Thesis #74 of 95. Like Isaac, those within the Covenants of Promise are elected through unmerited grace.
Gen17:18-20 Abraham said to God, “Oh that Ishmael might live before You!” But God said, “No, but your wife Sarah will bear you a son, and you shall name him Isaac; and I will establish My covenant with him as an everlasting covenant for his descendants after him. As for Ishmael, I have heard you; behold, I will bless him, and make him fruitful and multiply him exceedingly.
Gal4:28 And you, brothers and sisters, like Isaac, are the children of promise.
Phil3:13-14 Brothers, I do not regard myself as possessing it as yet, but one thing I do: forgetting what lies behind and reaching forward to what lies ahead, I press on toward the goal for the prize of the high calling of God in Christ Jesus.
This follows on from the previous thesis’s assertion that the Church like Isaac are the children of promise. Yet the Church has generally understood there to be one covenant for each testament period and an exclusive one at that. Such a concept should be repudiated, firstly by the reality of Abel and others declared righteous before the Abrahamic Covenant was established. Still more so by the story of Ishmael. He had been circumcised, blessed by God and by his father Abraham, sent on his way in peace. Yet he was excluded from the covenant initiated through his father, for the seed of his union with Sarah were to be the children of promise.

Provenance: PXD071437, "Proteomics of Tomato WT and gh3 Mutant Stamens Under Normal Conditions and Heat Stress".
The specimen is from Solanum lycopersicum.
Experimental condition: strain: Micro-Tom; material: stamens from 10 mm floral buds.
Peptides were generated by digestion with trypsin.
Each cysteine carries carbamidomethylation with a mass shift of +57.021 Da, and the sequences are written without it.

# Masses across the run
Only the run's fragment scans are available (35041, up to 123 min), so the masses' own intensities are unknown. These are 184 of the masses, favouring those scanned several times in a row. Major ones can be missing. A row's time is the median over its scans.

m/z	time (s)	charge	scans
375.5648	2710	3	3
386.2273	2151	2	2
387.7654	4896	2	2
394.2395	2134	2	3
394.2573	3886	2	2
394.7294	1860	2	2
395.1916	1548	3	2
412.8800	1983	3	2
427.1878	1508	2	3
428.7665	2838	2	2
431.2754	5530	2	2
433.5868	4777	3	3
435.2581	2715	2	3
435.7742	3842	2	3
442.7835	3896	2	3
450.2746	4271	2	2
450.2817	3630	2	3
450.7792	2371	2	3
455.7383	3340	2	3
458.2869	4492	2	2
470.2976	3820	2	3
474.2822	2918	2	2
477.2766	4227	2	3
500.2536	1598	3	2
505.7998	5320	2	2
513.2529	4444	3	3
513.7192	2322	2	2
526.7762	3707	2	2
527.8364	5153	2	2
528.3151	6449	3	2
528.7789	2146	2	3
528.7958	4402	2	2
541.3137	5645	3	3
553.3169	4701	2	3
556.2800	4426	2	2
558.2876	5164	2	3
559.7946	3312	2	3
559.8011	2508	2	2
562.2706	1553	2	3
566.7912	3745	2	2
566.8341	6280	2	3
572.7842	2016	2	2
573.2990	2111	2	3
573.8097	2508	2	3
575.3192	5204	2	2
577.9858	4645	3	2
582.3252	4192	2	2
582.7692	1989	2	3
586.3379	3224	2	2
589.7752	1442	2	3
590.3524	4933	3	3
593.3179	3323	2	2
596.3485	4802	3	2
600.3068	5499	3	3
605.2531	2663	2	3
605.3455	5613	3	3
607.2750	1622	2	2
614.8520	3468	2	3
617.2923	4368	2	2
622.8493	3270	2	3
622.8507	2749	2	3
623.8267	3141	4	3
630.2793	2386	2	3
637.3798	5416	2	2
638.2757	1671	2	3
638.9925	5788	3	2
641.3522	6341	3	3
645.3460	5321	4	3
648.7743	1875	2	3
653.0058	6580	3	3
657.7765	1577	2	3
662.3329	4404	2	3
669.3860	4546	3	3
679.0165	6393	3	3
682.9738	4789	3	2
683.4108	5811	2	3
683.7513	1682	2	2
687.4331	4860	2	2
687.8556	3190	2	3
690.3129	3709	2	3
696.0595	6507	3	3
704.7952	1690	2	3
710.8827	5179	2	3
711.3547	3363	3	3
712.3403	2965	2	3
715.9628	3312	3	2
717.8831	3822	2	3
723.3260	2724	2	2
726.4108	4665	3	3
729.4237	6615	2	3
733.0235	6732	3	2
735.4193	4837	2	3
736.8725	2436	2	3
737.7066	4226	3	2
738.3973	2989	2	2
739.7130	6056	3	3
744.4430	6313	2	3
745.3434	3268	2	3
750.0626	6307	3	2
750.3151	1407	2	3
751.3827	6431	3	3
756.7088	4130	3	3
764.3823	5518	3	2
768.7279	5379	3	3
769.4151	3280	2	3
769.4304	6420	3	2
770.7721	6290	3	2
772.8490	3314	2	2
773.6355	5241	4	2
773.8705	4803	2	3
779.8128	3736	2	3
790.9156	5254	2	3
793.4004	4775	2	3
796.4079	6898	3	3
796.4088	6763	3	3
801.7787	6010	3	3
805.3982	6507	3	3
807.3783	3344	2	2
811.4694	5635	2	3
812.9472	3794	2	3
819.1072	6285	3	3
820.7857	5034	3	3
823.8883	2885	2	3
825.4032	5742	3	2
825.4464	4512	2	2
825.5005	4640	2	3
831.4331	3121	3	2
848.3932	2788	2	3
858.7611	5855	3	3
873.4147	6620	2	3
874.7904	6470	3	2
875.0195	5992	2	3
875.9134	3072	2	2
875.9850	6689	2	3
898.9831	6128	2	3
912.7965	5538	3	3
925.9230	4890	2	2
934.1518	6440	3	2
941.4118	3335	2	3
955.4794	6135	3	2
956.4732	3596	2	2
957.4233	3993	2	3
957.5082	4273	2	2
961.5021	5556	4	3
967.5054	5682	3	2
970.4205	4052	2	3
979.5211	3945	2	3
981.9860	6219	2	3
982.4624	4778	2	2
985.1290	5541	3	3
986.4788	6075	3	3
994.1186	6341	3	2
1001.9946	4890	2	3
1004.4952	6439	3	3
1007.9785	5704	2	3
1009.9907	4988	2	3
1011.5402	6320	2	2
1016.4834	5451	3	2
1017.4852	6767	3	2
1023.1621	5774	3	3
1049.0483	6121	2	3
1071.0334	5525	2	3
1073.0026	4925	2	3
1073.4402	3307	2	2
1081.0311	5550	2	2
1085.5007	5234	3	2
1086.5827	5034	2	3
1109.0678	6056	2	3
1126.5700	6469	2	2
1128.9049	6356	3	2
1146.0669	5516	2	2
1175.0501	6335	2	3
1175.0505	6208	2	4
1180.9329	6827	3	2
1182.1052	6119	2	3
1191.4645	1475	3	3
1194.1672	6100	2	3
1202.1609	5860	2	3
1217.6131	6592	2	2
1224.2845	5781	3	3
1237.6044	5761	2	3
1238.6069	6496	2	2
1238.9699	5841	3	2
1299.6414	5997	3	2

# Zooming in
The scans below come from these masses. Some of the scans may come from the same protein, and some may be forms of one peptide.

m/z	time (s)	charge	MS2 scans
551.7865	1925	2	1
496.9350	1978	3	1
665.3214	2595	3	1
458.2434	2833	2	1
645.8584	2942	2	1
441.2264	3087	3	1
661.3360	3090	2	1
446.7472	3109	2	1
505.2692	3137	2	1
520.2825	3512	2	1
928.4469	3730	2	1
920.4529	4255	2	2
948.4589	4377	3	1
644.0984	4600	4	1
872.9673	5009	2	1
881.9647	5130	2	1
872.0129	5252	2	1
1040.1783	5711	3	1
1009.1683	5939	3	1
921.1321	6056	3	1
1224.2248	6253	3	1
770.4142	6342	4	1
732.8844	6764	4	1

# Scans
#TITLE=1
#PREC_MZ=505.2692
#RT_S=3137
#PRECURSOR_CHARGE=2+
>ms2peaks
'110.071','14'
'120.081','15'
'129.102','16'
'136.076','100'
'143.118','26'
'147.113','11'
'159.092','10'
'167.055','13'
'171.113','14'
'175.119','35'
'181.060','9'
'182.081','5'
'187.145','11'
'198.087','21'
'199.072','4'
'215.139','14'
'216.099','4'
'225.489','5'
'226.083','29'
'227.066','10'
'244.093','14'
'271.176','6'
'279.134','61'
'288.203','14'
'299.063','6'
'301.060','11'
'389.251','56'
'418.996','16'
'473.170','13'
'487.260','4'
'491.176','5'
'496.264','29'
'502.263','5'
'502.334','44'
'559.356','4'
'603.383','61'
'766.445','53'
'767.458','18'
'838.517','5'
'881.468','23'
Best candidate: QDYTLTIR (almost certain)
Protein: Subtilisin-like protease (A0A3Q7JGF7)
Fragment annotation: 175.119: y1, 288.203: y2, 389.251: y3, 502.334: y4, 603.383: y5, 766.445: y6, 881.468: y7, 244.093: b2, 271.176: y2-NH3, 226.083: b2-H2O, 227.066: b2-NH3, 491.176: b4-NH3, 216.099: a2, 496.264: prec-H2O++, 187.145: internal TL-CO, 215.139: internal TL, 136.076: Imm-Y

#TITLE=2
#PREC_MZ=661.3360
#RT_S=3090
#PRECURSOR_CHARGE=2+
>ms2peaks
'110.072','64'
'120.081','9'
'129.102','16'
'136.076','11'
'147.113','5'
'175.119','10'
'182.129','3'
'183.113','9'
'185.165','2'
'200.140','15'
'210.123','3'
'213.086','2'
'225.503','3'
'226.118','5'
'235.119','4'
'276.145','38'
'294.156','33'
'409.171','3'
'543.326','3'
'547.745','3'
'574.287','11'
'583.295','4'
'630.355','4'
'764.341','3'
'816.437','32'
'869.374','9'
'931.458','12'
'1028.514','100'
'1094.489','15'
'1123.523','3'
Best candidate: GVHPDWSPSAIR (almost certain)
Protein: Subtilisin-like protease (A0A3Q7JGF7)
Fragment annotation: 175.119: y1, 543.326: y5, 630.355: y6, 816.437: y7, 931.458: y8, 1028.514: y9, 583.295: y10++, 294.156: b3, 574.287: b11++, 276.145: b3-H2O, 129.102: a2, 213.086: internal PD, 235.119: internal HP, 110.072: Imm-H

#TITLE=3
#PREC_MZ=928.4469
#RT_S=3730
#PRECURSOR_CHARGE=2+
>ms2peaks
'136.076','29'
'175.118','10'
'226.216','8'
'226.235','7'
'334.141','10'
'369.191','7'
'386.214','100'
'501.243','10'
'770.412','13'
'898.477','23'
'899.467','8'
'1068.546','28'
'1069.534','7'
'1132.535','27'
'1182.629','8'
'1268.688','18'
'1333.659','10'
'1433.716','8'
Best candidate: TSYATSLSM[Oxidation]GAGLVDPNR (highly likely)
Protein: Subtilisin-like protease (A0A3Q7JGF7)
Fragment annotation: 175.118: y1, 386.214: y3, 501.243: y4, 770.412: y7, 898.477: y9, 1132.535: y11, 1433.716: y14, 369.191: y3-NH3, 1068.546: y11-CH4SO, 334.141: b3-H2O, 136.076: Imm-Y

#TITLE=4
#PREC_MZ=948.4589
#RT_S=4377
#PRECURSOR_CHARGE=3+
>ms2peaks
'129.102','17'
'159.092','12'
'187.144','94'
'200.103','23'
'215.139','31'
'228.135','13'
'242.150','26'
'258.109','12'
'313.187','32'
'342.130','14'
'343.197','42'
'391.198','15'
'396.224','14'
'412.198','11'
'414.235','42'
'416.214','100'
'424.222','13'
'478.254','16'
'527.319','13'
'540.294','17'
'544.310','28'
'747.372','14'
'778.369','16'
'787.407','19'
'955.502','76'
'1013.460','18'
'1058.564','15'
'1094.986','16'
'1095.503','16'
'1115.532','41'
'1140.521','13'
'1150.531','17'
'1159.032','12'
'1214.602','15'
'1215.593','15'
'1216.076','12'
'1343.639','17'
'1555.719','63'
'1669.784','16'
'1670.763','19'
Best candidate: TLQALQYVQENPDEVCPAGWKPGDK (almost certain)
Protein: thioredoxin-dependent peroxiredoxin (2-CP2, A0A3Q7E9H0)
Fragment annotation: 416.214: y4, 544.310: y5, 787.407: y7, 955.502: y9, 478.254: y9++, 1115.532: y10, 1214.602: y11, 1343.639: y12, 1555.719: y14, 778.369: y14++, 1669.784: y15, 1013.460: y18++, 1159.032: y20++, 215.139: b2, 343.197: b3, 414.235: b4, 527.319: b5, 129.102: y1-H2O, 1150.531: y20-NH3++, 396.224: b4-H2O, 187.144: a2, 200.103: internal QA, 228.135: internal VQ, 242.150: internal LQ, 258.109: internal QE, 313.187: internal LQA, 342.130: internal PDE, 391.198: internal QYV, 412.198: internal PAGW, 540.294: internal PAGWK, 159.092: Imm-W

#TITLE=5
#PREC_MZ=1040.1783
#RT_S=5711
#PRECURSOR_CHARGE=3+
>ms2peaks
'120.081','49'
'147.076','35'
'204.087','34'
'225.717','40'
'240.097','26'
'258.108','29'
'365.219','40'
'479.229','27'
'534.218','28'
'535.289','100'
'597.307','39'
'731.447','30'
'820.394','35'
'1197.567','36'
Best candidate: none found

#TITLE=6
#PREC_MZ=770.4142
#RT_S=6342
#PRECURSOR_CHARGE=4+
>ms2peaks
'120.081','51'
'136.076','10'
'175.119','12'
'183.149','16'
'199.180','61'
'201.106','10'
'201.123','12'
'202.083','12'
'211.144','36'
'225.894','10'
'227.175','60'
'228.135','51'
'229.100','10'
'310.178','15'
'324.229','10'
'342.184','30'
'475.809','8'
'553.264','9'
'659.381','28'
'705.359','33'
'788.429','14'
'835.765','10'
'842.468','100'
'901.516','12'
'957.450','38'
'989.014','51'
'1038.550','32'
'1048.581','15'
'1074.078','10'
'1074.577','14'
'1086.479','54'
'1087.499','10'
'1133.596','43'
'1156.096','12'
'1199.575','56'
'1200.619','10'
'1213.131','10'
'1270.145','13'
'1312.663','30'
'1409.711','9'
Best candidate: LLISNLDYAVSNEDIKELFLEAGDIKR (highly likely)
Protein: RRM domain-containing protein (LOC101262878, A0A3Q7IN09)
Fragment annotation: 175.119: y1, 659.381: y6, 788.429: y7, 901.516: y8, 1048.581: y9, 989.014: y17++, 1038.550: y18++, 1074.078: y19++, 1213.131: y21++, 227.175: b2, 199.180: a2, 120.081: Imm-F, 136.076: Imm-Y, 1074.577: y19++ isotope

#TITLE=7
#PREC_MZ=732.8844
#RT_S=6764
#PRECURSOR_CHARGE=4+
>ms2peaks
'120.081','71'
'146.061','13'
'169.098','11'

And such is the Church in the current dispensation (Gal4:28). Yet through Abraham, all nations were to be blessed, and that included the twelve that would spring from the seed of his son Ishmael, yet not necessarily through incorporation into an exclusive covenant.
The point of the thesis is that Isaac had been elected to that exclusive covenant, and Paul mentions him by name as effectively he is its patriarchal head, Abraham’s other son Ishmael having been excluded. It therefore hardly needs to be said that Isaac’s election was entirely a matter of grace. He was chosen simply because he was the child promised to Sarah and Abraham in their old age.
The same is effectively the case for those who are called out from the world and into the Church [Greek ἐκκλησία = the called-out ones]. Such all-of-grace election and the staggering rewards that go with it (Rev3:21😲) may appear to challenge God’s loving and equitable nature. Not so once the self-sacrificial demands and conditionality of attaining such a goal has been grasped (Phi3:13-14 above) together with an understanding of biblical salvation’s context within broader benign providence that i have been outlining.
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